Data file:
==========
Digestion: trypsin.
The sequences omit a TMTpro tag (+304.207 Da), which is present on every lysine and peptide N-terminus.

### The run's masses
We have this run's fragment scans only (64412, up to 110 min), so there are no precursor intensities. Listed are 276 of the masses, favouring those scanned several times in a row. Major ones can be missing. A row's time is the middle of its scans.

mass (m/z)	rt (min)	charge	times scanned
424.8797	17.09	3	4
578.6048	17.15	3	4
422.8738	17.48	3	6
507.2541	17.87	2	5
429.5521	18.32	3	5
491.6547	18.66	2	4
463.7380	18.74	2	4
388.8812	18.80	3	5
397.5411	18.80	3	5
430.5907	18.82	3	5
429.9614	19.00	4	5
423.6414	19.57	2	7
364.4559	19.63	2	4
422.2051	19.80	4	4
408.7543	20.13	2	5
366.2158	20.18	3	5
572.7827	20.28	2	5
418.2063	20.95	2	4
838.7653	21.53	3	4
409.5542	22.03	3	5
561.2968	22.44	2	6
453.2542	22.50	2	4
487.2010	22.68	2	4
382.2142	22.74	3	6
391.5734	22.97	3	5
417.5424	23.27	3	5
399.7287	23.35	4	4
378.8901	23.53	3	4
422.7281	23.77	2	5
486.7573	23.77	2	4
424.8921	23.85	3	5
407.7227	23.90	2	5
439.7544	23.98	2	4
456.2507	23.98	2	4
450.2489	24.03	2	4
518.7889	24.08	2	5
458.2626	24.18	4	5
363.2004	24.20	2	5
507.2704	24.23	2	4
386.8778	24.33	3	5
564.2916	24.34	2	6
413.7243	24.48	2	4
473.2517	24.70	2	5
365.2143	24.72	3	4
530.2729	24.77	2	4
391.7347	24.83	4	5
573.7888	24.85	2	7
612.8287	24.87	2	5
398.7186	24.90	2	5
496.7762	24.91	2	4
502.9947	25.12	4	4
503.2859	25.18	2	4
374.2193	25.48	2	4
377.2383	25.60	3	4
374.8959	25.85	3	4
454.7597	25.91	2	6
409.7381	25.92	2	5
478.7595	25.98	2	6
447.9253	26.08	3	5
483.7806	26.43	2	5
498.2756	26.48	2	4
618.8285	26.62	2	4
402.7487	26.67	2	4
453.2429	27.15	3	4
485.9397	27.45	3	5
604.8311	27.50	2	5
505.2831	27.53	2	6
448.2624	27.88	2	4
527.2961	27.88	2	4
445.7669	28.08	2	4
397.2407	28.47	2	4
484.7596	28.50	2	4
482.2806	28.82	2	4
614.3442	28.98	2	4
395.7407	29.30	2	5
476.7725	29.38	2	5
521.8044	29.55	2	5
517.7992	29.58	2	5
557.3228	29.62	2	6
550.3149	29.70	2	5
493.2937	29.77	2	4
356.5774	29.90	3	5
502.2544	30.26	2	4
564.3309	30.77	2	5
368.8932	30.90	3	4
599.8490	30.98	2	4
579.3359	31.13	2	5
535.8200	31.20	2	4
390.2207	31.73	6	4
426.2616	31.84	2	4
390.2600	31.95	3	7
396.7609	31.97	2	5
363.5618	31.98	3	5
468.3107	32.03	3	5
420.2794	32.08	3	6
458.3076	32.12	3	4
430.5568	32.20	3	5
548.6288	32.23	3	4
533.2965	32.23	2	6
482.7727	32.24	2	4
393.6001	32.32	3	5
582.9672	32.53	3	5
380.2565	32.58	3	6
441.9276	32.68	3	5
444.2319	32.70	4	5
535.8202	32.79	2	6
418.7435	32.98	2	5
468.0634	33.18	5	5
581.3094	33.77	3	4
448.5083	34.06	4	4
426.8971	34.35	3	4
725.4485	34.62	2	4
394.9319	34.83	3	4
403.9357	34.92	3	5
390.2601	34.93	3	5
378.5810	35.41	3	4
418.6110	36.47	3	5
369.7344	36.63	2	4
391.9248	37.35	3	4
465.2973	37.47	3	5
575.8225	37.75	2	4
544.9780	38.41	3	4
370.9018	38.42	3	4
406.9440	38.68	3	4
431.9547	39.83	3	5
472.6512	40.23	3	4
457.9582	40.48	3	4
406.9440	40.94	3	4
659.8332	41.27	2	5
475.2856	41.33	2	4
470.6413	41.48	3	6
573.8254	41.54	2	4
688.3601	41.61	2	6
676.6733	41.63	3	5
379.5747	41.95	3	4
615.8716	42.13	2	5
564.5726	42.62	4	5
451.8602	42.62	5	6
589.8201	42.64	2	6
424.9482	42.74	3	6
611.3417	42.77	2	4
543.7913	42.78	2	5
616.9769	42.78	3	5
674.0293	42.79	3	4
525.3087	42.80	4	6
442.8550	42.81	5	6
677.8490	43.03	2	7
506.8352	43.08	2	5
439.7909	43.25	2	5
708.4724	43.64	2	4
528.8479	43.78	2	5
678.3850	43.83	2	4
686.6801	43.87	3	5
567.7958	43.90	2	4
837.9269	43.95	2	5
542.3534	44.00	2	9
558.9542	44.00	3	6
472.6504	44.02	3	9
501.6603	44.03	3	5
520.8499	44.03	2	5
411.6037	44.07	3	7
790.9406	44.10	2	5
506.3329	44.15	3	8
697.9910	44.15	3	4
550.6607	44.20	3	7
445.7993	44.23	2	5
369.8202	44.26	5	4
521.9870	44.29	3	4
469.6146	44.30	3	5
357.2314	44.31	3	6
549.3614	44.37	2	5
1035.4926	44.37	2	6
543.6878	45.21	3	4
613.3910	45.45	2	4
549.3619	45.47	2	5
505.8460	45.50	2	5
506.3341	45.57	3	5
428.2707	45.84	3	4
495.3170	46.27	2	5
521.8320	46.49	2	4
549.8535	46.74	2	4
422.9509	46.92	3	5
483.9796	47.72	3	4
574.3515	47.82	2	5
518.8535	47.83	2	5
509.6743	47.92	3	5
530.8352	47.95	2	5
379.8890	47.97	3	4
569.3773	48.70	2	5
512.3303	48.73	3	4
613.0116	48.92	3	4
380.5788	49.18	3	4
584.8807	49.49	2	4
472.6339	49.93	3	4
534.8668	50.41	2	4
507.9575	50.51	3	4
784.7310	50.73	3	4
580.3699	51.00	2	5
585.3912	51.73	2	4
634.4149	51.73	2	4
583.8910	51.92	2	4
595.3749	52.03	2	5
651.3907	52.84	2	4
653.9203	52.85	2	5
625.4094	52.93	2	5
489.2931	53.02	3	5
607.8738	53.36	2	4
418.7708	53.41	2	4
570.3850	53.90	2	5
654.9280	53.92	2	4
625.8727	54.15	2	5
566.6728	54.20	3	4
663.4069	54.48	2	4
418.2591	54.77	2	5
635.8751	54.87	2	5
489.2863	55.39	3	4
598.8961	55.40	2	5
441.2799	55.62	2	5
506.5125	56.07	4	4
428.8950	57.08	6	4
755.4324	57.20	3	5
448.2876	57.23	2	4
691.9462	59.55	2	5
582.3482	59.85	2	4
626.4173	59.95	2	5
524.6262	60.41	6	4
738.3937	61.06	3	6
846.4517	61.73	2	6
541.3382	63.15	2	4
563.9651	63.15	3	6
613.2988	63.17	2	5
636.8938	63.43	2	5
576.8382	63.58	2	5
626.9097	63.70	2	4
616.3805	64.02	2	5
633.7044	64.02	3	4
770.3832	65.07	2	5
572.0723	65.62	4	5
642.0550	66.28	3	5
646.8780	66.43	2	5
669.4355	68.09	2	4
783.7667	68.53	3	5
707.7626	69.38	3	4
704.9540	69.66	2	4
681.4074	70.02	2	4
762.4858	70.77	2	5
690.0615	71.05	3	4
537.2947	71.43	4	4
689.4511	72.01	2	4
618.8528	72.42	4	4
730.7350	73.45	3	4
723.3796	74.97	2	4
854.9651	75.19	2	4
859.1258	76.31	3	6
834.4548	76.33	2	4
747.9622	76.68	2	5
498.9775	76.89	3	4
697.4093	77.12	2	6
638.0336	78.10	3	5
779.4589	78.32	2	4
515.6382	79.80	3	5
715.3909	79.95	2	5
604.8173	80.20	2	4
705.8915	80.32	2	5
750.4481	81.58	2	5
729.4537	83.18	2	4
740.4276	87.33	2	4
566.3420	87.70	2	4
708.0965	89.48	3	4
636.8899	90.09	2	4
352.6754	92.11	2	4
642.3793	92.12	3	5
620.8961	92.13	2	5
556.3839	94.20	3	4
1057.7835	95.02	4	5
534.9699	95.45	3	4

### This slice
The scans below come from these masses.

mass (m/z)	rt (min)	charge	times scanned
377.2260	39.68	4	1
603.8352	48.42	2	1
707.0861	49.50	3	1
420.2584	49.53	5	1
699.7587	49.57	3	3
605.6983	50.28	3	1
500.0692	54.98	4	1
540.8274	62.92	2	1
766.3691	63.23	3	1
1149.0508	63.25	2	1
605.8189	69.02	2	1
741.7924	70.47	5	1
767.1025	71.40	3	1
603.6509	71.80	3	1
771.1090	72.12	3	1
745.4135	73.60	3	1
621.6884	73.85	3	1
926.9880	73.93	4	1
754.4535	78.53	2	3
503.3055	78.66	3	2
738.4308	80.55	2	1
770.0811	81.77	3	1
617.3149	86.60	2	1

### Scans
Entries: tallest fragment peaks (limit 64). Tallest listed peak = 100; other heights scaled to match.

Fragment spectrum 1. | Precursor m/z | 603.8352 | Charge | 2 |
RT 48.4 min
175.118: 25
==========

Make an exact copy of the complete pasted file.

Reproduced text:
Digestion: trypsin.
The sequences omit a TMTpro tag (+304.207 Da), which is present on every lysine and peptide N-terminus.

### The run's masses
We have this run's fragment scans only (64412, up to 110 min), so there are no precursor intensities. Listed are 276 of the masses, favouring those scanned several times in a row. Major ones can be missing. A row's time is the middle of its scans.

mass (m/z)	rt (min)	charge	times scanned
424.8797	17.09	3	4
578.6048	17.15	3	4
422.8738	17.48	3	6
507.2541	17.87	2	5
429.5521	18.32	3	5
491.6547	18.66	2	4
463.7380	18.74	2	4
388.8812	18.80	3	5
397.5411	18.80	3	5
430.5907	18.82	3	5
429.9614	19.00	4	5
423.6414	19.57	2	7
364.4559	19.63	2	4
422.2051	19.80	4	4
408.7543	20.13	2	5
366.2158	20.18	3	5
572.7827	20.28	2	5
418.2063	20.95	2	4
838.7653	21.53	3	4
409.5542	22.03	3	5
561.2968	22.44	2	6
453.2542	22.50	2	4
487.2010	22.68	2	4
382.2142	22.74	3	6
391.5734	22.97	3	5
417.5424	23.27	3	5
399.7287	23.35	4	4
378.8901	23.53	3	4
422.7281	23.77	2	5
486.7573	23.77	2	4
424.8921	23.85	3	5
407.7227	23.90	2	5
439.7544	23.98	2	4
456.2507	23.98	2	4
450.2489	24.03	2	4
518.7889	24.08	2	5
458.2626	24.18	4	5
363.2004	24.20	2	5
507.2704	24.23	2	4
386.8778	24.33	3	5
564.2916	24.34	2	6
413.7243	24.48	2	4
473.2517	24.70	2	5
365.2143	24.72	3	4
530.2729	24.77	2	4
391.7347	24.83	4	5
573.7888	24.85	2	7
612.8287	24.87	2	5
398.7186	24.90	2	5
496.7762	24.91	2	4
502.9947	25.12	4	4
503.2859	25.18	2	4
374.2193	25.48	2	4
377.2383	25.60	3	4
374.8959	25.85	3	4
454.7597	25.91	2	6
409.7381	25.92	2	5
478.7595	25.98	2	6
447.9253	26.08	3	5
483.7806	26.43	2	5
498.2756	26.48	2	4
618.8285	26.62	2	4
402.7487	26.67	2	4
453.2429	27.15	3	4
485.9397	27.45	3	5
604.8311	27.50	2	5
505.2831	27.53	2	6
448.2624	27.88	2	4
527.2961	27.88	2	4
445.7669	28.08	2	4
397.2407	28.47	2	4
484.7596	28.50	2	4
482.2806	28.82	2	4
614.3442	28.98	2	4
395.7407	29.30	2	5
476.7725	29.38	2	5
521.8044	29.55	2	5
517.7992	29.58	2	5
557.3228	29.62	2	6
550.3149	29.70	2	5
493.2937	29.77	2	4
356.5774	29.90	3	5
502.2544	30.26	2	4
564.3309	30.77	2	5
368.8932	30.90	3	4
599.8490	30.98	2	4
579.3359	31.13	2	5
535.8200	31.20	2	4
390.2207	31.73	6	4
426.2616	31.84	2	4
390.2600	31.95	3	7
396.7609	31.97	2	5
363.5618	31.98	3	5
468.3107	32.03	3	5
420.2794	32.08	3	6
458.3076	32.12	3	4
430.5568	32.20	3	5
548.6288	32.23	3	4
533.2965	32.23	2	6
482.7727	32.24	2	4
393.6001	32.32	3	5
582.9672	32.53	3	5
380.2565	32.58	3	6
441.9276	32.68	3	5
444.2319	32.70	4	5
535.8202	32.79	2	6
418.7435	32.98	2	5
468.0634	33.18	5	5
581.3094	33.77	3	4
448.5083	34.06	4	4
426.8971	34.35	3	4
725.4485	34.62	2	4
394.9319	34.83	3	4
403.9357	34.92	3	5
390.2601	34.93	3	5
378.5810	35.41	3	4
418.6110	36.47	3	5
369.7344	36.63	2	4
391.9248	37.35	3	4
465.2973	37.47	3	5
575.8225	37.75	2	4
544.9780	38.41	3	4
370.9018	38.42	3	4
406.9440	38.68	3	4
431.9547	39.83	3	5
472.6512	40.23	3	4
457.9582	40.48	3	4
406.9440	40.94	3	4
659.8332	41.27	2	5
475.2856	41.33	2	4
470.6413	41.48	3	6
573.8254	41.54	2	4
688.3601	41.61	2	6
676.6733	41.63	3	5
379.5747	41.95	3	4
615.8716	42.13	2	5
564.5726	42.62	4	5
451.8602	42.62	5	6
589.8201	42.64	2	6
424.9482	42.74	3	6
611.3417	42.77	2	4
543.7913	42.78	2	5
616.9769	42.78	3	5
674.0293	42.79	3	4
525.3087	42.80	4	6
442.8550	42.81	5	6
677.8490	43.03	2	7
506.8352	43.08	2	5
439.7909	43.25	2	5
708.4724	43.64	2	4
528.8479	43.78	2	5
678.3850	43.83	2	4
686.6801	43.87	3	5
567.7958	43.90	2	4
837.9269	43.95	2	5
542.3534	44.00	2	9
558.9542	44.00	3	6
472.6504	44.02	3	9
501.6603	44.03	3	5
520.8499	44.03	2	5
411.6037	44.07	3	7
790.9406	44.10	2	5
506.3329	44.15	3	8
697.9910	44.15	3	4
550.6607	44.20	3	7
445.7993	44.23	2	5
369.8202	44.26	5	4
521.9870	44.29	3	4
469.6146	44.30	3	5
357.2314	44.31	3	6
549.3614	44.37	2	5
1035.4926	44.37	2	6
543.6878	45.21	3	4
613.3910	45.45	2	4
549.3619	45.47	2	5
505.8460	45.50	2	5
506.3341	45.57	3	5
428.2707	45.84	3	4
495.3170	46.27	2	5
521.8320	46.49	2	4
549.8535	46.74	2	4
422.9509	46.92	3	5
483.9796	47.72	3	4
574.3515	47.82	2	5
518.8535	47.83	2	5
509.6743	47.92	3	5
530.8352	47.95	2	5
379.8890	47.97	3	4
569.3773	48.70	2	5
512.3303	48.73	3	4
613.0116	48.92	3	4
380.5788	49.18	3	4
584.8807	49.49	2	4
472.6339	49.93	3	4
534.8668	50.41	2	4
507.9575	50.51	3	4
784.7310	50.73	3	4
580.3699	51.00	2	5
585.3912	51.73	2	4
634.4149	51.73	2	4
583.8910	51.92	2	4
595.3749	52.03	2	5
651.3907	52.84	2	4
653.9203	52.85	2	5
625.4094	52.93	2	5
489.2931	53.02	3	5
607.8738	53.36	2	4
418.7708	53.41	2	4
570.3850	53.90	2	5
654.9280	53.92	2	4
625.8727	54.15	2	5
566.6728	54.20	3	4
663.4069	54.48	2	4
418.2591	54.77	2	5
635.8751	54.87	2	5
489.2863	55.39	3	4
598.8961	55.40	2	5
441.2799	55.62	2	5
506.5125	56.07	4	4
428.8950	57.08	6	4
755.4324	57.20	3	5
448.2876	57.23	2	4
691.9462	59.55	2	5
582.3482	59.85	2	4
626.4173	59.95	2	5
524.6262	60.41	6	4
738.3937	61.06	3	6
846.4517	61.73	2	6
541.3382	63.15	2	4
563.9651	63.15	3	6
613.2988	63.17	2	5
636.8938	63.43	2	5
576.8382	63.58	2	5
626.9097	63.70	2	4
616.3805	64.02	2	5
633.7044	64.02	3	4
770.3832	65.07	2	5
572.0723	65.62	4	5
642.0550	66.28	3	5
646.8780	66.43	2	5
669.4355	68.09	2	4
783.7667	68.53	3	5
707.7626	69.38	3	4
704.9540	69.66	2	4
681.4074	70.02	2	4
762.4858	70.77	2	5
690.0615	71.05	3	4
537.2947	71.43	4	4
689.4511	72.01	2	4
618.8528	72.42	4	4
730.7350	73.45	3	4
723.3796	74.97	2	4
854.9651	75.19	2	4
859.1258	76.31	3	6
834.4548	76.33	2	4
747.9622	76.68	2	5
498.9775	76.89	3	4
697.4093	77.12	2	6
638.0336	78.10	3	5
779.4589	78.32	2	4
515.6382	79.80	3	5
715.3909	79.95	2	5
604.8173	80.20	2	4
705.8915	80.32	2	5
750.4481	81.58	2	5
729.4537	83.18	2	4
740.4276	87.33	2	4
566.3420	87.70	2	4
708.0965	89.48	3	4
636.8899	90.09	2	4
352.6754	92.11	2	4
642.3793	92.12	3	5
620.8961	92.13	2	5
556.3839	94.20	3	4
1057.7835	95.02	4	5
534.9699	95.45	3	4

### This slice
The scans below come from these masses.

mass (m/z)	rt (min)	charge	times scanned
377.2260	39.68	4	1
603.8352	48.42	2	1
707.0861	49.50	3	1
420.2584	49.53	5	1
699.7587	49.57	3	3
605.6983	50.28	3	1
500.0692	54.98	4	1
540.8274	62.92	2	1
766.3691	63.23	3	1
1149.0508	63.25	2	1
605.8189	69.02	2	1
741.7924	70.47	5	1
767.1025	71.40	3	1
603.6509	71.80	3	1
771.1090	72.12	3	1
745.4135	73.60	3	1
621.6884	73.85	3	1
926.9880	73.93	4	1
754.4535	78.53	2	3
503.3055	78.66	3	2
738.4308	80.55	2	1
770.0811	81.77	3	1
617.3149	86.60	2	1

### Scans
Entries: tallest fragment peaks (limit 64). Tallest listed peak = 100; other heights scaled to match.

Fragment spectrum 1. | Precursor m/z | 603.8352 | Charge | 2 |
RT 48.4 min
175.118: 25